5 Monuments to Progress

Buildings, perhaps unlike any other art form or edifice, have a capacity to influence or become part of a place's cultural identity and history. Defining an architectural monument is, however, an ambiguous exercise – most of their ilk only reach this status years after completion. AD Classics are ArchDaily's continually updated collection of longer-form building studies of the world's most significant architectural projects. Here we've assembled five structures and buildings which, often aside from original intentions, embody that most ephemeral feeling: a sense of progress.

Eiffel Tower / Gustave Eiffel (1889)

The world had never seen anything like the graceful iron form that rose from Paris’ Champ de Mars in the late 1880s. The “Eiffel Tower,” built as a temporary installation for the Exposition Universelle de 1889, became an immediate sensation for its unprecedented appearance and extraordinary height. It has long outlasted its intended lifespan and become not only one of Paris' most popular landmarks, but one of the most recognizable structures in human history.

AD Classics: Eiffel Tower / Gustave Eiffel

Space Needle / John Graham & Company (1962)

The opening of the Century 21 Exposition on April 21, 1962 transformed the image of Seattle and the American Northwest in the eyes of the world. The region, which had been known until that point more for its natural resources than as a cultural capital, established a new reputation as a center of emergent technologies and aerospace design. This new identity was embodied by the centerpiece of the exposition: the Space Needle, a slender assemblage of steel and reinforced concrete which became—and remains—Seattle’s most iconic landmark.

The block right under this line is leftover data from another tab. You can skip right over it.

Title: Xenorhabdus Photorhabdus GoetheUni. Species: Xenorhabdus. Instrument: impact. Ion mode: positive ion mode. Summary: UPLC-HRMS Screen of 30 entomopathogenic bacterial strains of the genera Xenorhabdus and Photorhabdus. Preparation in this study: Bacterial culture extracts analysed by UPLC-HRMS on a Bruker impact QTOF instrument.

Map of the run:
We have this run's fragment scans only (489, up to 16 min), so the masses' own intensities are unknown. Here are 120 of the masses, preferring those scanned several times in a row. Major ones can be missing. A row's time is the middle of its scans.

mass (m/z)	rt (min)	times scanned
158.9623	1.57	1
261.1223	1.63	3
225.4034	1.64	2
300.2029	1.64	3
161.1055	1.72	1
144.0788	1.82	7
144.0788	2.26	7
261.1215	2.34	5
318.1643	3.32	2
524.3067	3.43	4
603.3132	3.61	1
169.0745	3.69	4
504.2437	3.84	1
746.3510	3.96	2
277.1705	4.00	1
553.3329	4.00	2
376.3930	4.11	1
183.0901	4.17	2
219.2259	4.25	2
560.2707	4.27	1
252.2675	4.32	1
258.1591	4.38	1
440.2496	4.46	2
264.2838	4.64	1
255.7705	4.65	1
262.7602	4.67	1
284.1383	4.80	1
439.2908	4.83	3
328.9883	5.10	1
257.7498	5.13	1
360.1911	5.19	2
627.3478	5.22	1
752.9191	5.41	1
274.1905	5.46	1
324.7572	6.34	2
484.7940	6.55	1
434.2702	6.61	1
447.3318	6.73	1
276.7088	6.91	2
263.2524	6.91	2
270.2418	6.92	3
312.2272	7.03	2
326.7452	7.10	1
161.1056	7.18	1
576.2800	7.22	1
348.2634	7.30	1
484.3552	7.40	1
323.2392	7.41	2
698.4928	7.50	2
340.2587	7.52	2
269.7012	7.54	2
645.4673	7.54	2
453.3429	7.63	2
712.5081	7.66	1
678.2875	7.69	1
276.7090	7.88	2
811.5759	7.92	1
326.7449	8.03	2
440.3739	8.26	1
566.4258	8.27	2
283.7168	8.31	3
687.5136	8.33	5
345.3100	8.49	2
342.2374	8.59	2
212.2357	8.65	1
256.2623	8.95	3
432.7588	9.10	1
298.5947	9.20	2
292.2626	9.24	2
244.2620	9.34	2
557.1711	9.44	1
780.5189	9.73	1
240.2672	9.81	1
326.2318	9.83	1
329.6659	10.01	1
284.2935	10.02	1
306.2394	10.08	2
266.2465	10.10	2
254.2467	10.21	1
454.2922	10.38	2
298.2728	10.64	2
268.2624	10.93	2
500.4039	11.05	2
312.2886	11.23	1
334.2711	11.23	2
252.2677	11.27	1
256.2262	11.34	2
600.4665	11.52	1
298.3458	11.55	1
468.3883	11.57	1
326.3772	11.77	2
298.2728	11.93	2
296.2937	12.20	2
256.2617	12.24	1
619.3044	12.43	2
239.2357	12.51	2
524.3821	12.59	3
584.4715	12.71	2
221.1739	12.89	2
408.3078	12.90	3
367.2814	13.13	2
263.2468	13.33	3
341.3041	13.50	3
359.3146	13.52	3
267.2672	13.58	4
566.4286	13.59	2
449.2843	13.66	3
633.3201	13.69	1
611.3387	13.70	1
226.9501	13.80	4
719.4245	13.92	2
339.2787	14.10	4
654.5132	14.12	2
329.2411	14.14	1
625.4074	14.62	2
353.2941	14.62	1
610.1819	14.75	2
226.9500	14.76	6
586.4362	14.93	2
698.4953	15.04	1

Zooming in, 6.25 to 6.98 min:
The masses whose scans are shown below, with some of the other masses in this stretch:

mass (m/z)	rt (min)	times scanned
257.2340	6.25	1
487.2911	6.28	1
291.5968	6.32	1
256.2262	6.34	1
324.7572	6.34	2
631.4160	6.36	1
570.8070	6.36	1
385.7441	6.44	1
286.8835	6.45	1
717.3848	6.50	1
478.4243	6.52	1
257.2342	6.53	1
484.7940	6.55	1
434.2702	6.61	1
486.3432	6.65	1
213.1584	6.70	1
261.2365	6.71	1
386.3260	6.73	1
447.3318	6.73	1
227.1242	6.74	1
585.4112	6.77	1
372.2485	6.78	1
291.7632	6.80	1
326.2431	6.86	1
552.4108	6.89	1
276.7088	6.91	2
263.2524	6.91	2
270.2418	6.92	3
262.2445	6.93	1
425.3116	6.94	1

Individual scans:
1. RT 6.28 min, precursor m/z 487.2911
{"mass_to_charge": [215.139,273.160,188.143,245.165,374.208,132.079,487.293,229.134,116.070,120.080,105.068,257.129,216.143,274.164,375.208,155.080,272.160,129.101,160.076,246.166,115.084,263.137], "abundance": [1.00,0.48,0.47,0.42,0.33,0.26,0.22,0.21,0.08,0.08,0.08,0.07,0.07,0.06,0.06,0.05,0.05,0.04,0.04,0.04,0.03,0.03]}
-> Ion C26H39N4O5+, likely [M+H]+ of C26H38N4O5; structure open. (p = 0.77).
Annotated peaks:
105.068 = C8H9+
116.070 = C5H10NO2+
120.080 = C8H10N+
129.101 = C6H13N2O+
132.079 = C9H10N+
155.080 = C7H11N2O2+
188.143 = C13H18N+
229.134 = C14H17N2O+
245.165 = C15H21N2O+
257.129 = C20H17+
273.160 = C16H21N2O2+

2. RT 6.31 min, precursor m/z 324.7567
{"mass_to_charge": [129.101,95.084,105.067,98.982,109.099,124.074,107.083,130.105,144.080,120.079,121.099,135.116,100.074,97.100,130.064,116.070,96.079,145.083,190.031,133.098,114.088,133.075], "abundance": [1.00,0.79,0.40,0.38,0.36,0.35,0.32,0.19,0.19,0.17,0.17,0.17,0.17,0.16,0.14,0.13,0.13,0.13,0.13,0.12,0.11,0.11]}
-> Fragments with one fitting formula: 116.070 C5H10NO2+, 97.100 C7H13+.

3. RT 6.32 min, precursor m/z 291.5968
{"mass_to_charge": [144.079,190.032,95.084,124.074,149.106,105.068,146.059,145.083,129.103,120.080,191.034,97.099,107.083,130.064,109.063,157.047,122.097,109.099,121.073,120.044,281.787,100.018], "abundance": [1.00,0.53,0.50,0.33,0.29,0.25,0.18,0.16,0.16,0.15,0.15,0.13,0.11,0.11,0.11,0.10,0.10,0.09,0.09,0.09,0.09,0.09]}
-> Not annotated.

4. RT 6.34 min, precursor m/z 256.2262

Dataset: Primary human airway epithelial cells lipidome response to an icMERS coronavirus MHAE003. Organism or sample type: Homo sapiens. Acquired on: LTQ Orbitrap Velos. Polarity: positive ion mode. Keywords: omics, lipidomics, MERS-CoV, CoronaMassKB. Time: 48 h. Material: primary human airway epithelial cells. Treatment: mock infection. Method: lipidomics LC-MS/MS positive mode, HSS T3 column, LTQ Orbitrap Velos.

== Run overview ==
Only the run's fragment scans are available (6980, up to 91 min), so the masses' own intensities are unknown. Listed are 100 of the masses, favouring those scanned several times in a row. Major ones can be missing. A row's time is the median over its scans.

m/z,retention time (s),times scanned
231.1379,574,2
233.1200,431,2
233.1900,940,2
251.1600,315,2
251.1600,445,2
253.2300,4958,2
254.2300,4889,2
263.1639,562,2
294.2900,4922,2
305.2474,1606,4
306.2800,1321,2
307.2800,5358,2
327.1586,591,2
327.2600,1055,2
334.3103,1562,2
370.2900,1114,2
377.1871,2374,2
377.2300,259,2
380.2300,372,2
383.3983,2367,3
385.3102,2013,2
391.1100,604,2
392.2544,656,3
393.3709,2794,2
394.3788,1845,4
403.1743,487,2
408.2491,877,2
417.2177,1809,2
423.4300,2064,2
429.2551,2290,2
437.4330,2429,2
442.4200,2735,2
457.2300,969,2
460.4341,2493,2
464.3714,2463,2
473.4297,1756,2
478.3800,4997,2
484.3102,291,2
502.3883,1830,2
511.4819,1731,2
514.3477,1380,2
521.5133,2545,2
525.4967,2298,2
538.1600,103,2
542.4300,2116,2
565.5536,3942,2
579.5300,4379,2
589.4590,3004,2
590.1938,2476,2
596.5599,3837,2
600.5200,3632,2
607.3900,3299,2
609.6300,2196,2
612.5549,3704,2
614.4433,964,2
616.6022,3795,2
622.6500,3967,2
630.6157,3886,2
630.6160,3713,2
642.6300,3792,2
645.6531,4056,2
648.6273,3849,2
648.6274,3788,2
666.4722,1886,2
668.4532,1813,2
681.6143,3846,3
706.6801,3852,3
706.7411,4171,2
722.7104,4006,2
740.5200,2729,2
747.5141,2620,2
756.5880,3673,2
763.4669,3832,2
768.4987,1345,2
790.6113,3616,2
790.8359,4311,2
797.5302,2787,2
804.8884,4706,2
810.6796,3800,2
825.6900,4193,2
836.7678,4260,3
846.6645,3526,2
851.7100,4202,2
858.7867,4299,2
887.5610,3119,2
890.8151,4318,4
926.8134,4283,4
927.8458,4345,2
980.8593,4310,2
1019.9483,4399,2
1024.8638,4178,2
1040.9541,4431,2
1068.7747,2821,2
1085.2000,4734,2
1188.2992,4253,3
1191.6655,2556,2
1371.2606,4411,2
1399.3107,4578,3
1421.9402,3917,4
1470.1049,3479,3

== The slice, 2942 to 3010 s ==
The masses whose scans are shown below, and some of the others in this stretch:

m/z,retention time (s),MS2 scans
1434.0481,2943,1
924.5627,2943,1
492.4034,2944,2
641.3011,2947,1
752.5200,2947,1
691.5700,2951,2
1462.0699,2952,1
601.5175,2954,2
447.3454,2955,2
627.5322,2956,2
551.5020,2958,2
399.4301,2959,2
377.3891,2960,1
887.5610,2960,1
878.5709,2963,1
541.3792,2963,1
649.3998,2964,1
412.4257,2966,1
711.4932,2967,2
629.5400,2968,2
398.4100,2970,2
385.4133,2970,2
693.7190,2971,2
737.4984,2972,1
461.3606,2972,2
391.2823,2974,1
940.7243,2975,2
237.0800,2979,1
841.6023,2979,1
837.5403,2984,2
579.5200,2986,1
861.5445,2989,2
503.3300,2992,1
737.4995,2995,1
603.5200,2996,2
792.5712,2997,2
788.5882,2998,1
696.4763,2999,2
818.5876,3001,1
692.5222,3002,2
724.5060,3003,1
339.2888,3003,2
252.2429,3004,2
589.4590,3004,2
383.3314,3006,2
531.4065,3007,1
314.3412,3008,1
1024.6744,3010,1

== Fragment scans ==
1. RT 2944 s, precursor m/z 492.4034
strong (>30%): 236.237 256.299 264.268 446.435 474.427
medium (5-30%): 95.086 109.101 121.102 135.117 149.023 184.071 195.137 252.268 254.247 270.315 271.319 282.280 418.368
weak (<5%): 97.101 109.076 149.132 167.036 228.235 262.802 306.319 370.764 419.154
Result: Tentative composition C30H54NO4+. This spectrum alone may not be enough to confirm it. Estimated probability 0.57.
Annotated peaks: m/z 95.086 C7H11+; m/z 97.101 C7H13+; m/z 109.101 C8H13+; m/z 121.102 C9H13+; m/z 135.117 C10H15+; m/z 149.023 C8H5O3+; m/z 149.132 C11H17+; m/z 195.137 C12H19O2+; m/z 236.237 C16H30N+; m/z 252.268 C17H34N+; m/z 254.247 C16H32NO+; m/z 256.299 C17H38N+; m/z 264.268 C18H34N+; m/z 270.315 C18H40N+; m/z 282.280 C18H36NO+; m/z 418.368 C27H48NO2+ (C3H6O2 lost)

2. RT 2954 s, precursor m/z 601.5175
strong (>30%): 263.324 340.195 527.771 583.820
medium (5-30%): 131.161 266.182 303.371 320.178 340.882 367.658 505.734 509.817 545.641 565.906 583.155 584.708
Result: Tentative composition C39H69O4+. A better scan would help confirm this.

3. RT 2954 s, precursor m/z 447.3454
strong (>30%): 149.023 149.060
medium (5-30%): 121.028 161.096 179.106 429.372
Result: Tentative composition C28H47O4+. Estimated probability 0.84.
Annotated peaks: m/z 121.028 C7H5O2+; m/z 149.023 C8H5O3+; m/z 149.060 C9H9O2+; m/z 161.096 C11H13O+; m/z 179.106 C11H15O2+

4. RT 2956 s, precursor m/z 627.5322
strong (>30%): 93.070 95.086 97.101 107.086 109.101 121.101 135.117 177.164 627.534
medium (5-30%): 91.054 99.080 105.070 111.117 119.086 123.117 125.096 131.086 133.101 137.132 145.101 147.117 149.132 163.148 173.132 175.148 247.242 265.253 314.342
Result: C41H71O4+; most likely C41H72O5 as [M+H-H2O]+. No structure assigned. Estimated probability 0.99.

AD Classics: Space Needle / John Graham & Company

Roman Pantheon / Emperor Hadrian (125)

Locked within Rome’s labyrinthine maze of narrow streets stands one of the most renowned buildings in the history of architecture. Built at the height of the Roman Empire’s power and wealth, the Roman Pantheon has been both lauded and studied for both the immensity of its dome and its celestial geometry for over two millennia. During this time it has been the subject of countless imitations and references as the enduring architectural legacy of one of the world’s most influential epochs

AD Classics: Roman Pantheon / Emperor Hadrian

Empire State Building / Shreve, Lamb and Harmon (1931)

Even in Manhattan—a sea of skyscrapers—the Empire State Building towers over its neighbours. Since its completion in 1931 it has been one of the most iconic architectural landmarks in the United States, standing as the tallest structure in the world until the Twin Towers of the World Trade Center were constructed in Downtown Manhattan four decades later.

AD Classics: Empire State Building / Shreve, Lamb and Harmon

National Congress / Oscar Niemeyer (1960)

The concept of a purpose-built capital city in the interior of the country dates back to Brazil’s independence from Portugal following the Napoleonic Wars, and was even enshrined in Brazil’s first Republican Constitution in 1891.[1] It was not until Niemeyer’s friend and patron Juscelino Kubitschek was elected president in 1956 that progress truly began in earnest.

AD Classics: National Congress / Oscar Niemeyer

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Cite: AD Editorial Team. "5 Monuments to Progress" 28 Dec 2016. ArchDaily. Accessed . <https://www.archdaily.com/802463/ad-round-up-5-monuments-to-progress> ISSN 0719-8884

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